The remainder of the meeting was devoted to possible goals for an updated HNA Action Plan, including, among others: covering the Town Center plaza for bikes and diners; narrow the turn lane on Bertha Boulevard to add a buffered bike lane, and improve drainage; change the zoning on Bertha Blvd. to allow commercial activity; investigate a transportation grant from Metro to promote commercial activity on Bertha Blvd.; find ways to increase building density at the intersection of Bertha/Vermont; improve transportation along Capitol and Beaverton-Hillsdale Highway; and underground utilities within the commercial district, including a financing plan.

The meeting Board Meeting was adjourned, and the General Meeting began at 7 p.m.

Treasurer Don Baack reported a bank account of $546.

Eli Spevak reported on residential infill efforts within Portland and the role of Accessory Dwelling Units (ADU). He stressed the importance of building more “small homes” to give potential new buyers affordable medium-sized dwellings—those between single-family residences and four-story apartments. ADU help achieve greater population density within the metropolitan area, allowing, for example, 12 homes to share a courtyard, rather than six single-family residences on the same square footage of land. More than 300 ADU, with a height limit of 18 feet, are being constructed annually in Portland. Eli provided two related websites: “www.Orangesplot.net” to learn more about his professional expertise and experience; and www.AccessoryDwellings.org for more information about ADU. Barbara Bowers recommended the reading of Tactical Urbanism by Mike Lydon and Anthony Garcia.

Schools: Robert Hamilton reported that the Tech Connect event on November 18 at Jackson Middle School included a robotics display constructed by students at Wilson High School, a presentation on the importance of providing hi-tech hardware and software and instruction in using both to enhance student research techniques, classroom instruction, and to prepare them for college or the job market. HNA schools representative to SWNI, Michael Reunert, was instrumental in organizing the Tech Connect event.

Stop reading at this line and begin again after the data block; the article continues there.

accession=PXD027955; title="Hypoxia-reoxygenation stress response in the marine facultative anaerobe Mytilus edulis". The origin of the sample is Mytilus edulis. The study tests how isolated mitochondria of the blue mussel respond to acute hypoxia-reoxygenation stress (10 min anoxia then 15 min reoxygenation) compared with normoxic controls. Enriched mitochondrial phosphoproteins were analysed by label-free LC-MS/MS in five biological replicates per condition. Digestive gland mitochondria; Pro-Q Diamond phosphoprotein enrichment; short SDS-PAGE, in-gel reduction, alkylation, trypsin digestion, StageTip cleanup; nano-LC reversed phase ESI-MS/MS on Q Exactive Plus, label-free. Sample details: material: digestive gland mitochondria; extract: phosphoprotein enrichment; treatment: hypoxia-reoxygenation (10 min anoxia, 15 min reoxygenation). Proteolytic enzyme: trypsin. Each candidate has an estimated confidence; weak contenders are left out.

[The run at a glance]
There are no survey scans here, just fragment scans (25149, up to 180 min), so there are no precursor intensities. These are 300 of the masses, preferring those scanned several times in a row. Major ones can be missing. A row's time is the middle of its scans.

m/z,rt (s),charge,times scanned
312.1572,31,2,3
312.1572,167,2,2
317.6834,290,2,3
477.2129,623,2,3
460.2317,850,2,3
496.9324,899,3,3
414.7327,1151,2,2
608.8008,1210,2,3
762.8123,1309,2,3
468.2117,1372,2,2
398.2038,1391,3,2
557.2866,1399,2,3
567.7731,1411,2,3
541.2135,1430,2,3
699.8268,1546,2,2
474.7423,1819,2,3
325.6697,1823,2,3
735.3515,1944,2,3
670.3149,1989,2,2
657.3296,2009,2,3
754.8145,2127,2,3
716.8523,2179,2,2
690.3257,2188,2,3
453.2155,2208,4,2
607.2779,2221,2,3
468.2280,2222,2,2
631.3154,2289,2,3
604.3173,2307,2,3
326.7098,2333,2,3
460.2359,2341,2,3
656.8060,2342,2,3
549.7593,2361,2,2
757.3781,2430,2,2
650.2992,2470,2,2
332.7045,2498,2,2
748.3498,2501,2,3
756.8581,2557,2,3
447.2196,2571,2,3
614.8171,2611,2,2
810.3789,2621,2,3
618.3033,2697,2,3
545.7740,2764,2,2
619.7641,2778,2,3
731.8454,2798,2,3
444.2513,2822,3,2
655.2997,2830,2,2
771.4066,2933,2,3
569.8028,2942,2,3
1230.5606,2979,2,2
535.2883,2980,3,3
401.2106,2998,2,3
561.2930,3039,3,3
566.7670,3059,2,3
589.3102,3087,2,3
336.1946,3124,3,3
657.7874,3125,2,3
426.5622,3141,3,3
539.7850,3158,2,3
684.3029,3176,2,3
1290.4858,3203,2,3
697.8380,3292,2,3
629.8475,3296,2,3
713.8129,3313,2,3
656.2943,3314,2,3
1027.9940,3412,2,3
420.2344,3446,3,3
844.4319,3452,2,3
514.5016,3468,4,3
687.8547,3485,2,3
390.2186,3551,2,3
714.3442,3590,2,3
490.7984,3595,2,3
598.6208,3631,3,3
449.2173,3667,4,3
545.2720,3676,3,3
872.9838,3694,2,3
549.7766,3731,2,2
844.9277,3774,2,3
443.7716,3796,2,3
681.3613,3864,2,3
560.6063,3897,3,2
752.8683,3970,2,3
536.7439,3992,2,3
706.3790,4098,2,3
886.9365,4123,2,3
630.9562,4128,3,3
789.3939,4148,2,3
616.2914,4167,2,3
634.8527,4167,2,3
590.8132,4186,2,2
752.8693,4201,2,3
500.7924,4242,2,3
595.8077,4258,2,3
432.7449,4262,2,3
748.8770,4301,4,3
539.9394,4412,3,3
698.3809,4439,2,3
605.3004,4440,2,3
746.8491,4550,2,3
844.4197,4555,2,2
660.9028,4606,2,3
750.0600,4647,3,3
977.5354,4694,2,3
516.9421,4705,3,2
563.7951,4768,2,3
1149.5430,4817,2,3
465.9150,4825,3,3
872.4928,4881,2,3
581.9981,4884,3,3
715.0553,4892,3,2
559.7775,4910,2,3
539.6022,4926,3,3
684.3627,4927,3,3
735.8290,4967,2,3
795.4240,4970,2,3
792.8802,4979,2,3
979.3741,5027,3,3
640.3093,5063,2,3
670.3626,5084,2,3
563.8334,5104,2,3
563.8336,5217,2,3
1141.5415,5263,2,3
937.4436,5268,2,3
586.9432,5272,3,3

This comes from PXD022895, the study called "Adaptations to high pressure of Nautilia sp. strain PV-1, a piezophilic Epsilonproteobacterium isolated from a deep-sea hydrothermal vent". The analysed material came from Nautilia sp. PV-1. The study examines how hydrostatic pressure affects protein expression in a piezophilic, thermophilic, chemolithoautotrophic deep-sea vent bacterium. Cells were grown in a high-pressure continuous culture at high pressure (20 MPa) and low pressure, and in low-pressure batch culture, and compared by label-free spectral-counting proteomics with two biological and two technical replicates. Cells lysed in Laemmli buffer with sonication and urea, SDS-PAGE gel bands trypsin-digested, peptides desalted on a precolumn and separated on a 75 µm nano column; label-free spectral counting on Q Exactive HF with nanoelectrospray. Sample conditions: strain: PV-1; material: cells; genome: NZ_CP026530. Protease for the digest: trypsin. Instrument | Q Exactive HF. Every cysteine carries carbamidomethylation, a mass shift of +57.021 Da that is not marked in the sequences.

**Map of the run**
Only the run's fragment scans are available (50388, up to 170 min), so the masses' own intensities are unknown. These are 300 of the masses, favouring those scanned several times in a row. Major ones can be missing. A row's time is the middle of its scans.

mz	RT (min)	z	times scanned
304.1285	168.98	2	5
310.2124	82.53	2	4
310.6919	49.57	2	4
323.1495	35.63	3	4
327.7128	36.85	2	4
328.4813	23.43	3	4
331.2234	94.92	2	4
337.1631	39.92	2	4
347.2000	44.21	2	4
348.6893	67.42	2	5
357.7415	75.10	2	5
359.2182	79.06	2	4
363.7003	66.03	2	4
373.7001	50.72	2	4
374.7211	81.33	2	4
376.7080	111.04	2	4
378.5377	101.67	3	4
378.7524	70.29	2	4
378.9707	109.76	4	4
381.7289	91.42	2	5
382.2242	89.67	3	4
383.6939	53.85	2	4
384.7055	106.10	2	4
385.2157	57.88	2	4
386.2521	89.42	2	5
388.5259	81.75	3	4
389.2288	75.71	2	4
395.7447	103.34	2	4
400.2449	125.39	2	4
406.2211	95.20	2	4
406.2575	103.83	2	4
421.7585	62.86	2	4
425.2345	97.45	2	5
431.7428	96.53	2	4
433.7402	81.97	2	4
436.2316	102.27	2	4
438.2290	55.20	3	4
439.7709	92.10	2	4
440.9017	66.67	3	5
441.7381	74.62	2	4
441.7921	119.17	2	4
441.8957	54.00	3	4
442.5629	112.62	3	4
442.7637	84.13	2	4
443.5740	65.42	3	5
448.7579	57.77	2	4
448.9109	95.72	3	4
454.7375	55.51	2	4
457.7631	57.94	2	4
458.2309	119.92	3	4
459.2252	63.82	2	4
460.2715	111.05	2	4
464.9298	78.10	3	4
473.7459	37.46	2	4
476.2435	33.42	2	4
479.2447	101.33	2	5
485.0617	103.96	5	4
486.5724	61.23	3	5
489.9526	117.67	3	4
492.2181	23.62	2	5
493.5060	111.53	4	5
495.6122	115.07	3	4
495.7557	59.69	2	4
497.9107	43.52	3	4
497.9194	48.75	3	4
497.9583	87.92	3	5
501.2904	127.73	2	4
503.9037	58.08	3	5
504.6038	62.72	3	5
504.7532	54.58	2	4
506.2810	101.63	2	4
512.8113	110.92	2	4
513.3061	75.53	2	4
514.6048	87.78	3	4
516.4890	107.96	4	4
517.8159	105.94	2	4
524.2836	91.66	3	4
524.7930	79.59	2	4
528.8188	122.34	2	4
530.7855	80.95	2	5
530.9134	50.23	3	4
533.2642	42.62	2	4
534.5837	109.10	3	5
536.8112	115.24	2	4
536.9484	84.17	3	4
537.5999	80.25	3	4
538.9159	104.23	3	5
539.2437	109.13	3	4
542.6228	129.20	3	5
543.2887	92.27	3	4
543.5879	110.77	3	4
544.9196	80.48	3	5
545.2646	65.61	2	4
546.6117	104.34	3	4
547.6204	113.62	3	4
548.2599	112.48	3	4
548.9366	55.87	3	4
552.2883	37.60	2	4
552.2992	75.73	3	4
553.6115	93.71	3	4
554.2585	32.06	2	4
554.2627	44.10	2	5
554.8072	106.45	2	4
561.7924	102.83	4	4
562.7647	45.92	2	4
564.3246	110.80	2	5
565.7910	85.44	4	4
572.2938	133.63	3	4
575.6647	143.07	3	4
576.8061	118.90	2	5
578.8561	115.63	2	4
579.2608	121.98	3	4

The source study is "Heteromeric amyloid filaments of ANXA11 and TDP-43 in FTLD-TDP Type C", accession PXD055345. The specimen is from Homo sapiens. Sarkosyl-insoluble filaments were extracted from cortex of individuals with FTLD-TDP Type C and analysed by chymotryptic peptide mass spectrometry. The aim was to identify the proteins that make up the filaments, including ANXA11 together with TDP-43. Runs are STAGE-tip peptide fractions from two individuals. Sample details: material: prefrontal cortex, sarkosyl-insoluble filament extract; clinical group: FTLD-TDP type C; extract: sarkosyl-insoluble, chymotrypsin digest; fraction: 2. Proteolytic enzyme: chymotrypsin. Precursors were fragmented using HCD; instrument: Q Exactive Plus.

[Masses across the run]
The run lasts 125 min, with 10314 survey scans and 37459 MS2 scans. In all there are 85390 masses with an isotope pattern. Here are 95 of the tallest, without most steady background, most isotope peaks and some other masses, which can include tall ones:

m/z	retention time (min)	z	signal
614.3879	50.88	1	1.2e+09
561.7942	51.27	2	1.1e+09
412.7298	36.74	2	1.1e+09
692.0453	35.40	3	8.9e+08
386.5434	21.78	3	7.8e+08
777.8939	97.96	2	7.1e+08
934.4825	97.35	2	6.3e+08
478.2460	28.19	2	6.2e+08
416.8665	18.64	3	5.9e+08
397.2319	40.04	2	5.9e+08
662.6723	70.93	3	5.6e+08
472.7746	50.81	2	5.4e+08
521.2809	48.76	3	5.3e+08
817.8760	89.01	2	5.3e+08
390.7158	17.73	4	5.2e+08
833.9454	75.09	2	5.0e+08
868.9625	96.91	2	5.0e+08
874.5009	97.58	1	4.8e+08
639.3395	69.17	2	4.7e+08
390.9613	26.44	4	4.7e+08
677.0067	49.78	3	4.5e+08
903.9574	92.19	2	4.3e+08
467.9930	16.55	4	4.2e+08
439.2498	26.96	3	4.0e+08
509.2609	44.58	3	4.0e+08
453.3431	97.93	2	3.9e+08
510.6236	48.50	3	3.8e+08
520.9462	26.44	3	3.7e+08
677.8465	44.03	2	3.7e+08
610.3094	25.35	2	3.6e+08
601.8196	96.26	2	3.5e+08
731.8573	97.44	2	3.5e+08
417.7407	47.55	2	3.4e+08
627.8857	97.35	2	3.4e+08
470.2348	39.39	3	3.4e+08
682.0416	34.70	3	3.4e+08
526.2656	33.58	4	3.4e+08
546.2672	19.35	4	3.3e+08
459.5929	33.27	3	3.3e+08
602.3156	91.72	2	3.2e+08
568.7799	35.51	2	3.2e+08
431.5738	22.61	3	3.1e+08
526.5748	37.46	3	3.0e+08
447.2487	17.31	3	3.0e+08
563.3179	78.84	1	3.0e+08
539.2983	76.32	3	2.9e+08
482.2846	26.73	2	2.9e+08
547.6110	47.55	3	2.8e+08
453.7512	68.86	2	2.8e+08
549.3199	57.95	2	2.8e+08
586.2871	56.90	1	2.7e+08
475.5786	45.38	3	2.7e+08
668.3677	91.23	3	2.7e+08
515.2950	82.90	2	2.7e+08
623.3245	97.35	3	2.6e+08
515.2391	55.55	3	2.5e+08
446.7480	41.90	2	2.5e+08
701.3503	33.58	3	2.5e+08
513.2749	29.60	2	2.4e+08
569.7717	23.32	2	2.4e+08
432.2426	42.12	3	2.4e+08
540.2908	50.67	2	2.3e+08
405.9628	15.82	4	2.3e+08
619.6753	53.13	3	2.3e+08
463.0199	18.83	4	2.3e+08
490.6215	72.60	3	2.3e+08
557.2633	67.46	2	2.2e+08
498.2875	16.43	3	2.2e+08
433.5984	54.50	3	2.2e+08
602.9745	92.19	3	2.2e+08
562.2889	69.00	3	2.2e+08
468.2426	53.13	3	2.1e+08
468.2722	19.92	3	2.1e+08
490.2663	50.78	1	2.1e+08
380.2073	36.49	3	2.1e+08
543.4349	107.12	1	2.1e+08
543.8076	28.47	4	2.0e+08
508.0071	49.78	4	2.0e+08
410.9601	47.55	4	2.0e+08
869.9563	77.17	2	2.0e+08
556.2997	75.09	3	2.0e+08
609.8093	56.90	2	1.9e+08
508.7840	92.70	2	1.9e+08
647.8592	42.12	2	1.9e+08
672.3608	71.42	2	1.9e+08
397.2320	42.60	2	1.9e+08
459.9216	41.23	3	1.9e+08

Hillsdale Business & Professional Association: Dr. Richard Garfinkle encouraged members to take advantage of the Golden Tickets program of Hillsdale and Multnomah Village and the discounts available at local retail stores during December. Rick also reported that HBPA has added a number of new, younger, enthusiastic members recently, and he described the Smile Oregon dental program directed by his son, orthodontist Dr. Judah Garfinkle.

SWNI, SW Trails, and Parks: Don Baack reported that SWNI has added two new staff positions, while one person has resigned. Southwest Trails has announced a policy to ask the City Council and SWNI coalition members to join “The Southwest in Motion.” This includes evaluating all 1-15-year projects in order to assign a priority ranking to each of the approximately 200 projects, 15-16 of which are in Hillsdale. Don said that about 15 people participated in the Thanksgiving Day walk. Finally, PPS is in the midst of a reorganization of the city bureau.

Land Use: Duane Hunting announced a notice of a Pre-Application Conference on Dec. 10 for a property at 3024 SW Beaverton-Hillsdale Highway (eastside corner of SW 30th Avenue).

Miscellaneous: Arnie Panitch suggested inviting Wilson teacher Mr. Nam to explain his reasons for wanting Portland Public Schools to re-name the high school. HNA members passed unanimously an “Advisory” that the Board supports Smile Oregon. Don Baack, discussing the recent SOLVE Clean-up, noted that Hillsdale’s seven parks include evidence of approximately a dozen camps established over time by homeless individuals or groups. Members will discuss at the next meeting how best to assist the homeless in Hillsdale meet their residence, nutrition, and social needs. Barbara Bowers suggested we include Wilson High School Students and Portland State University students in giving us their suggestions for future development in Hillsdale as it relates to the ongoing Hillsdale Town Center Plan. Glenn Bridger encouraged members to attend the Dec. 7 discussion at the Multnomah Art Center of the draft “Racial Equity Policy.”

The meeting was adjourned at 9:05 p.m.

Submitted by Robert Hamilton


Minutes from November 4, 2015

November 17, 2015

 

Hillsdale Neighborhood Association Minutes

Wednesday, November 4, 2015

St. Barnabas Episcopal Church

 

Next meeting: Wednesday, December 2; at 7 p.m. at St. Barnabas Episcopal Church. Board meeting, open to the public, begins at 6:30 p.m.

 

General Meeting

Action Item 2015-11-4-1

Glenn Bridger moved that the HNA approve the Draft Revised Bylaws. The motion was seconded and passed unanimously by all 17 members present.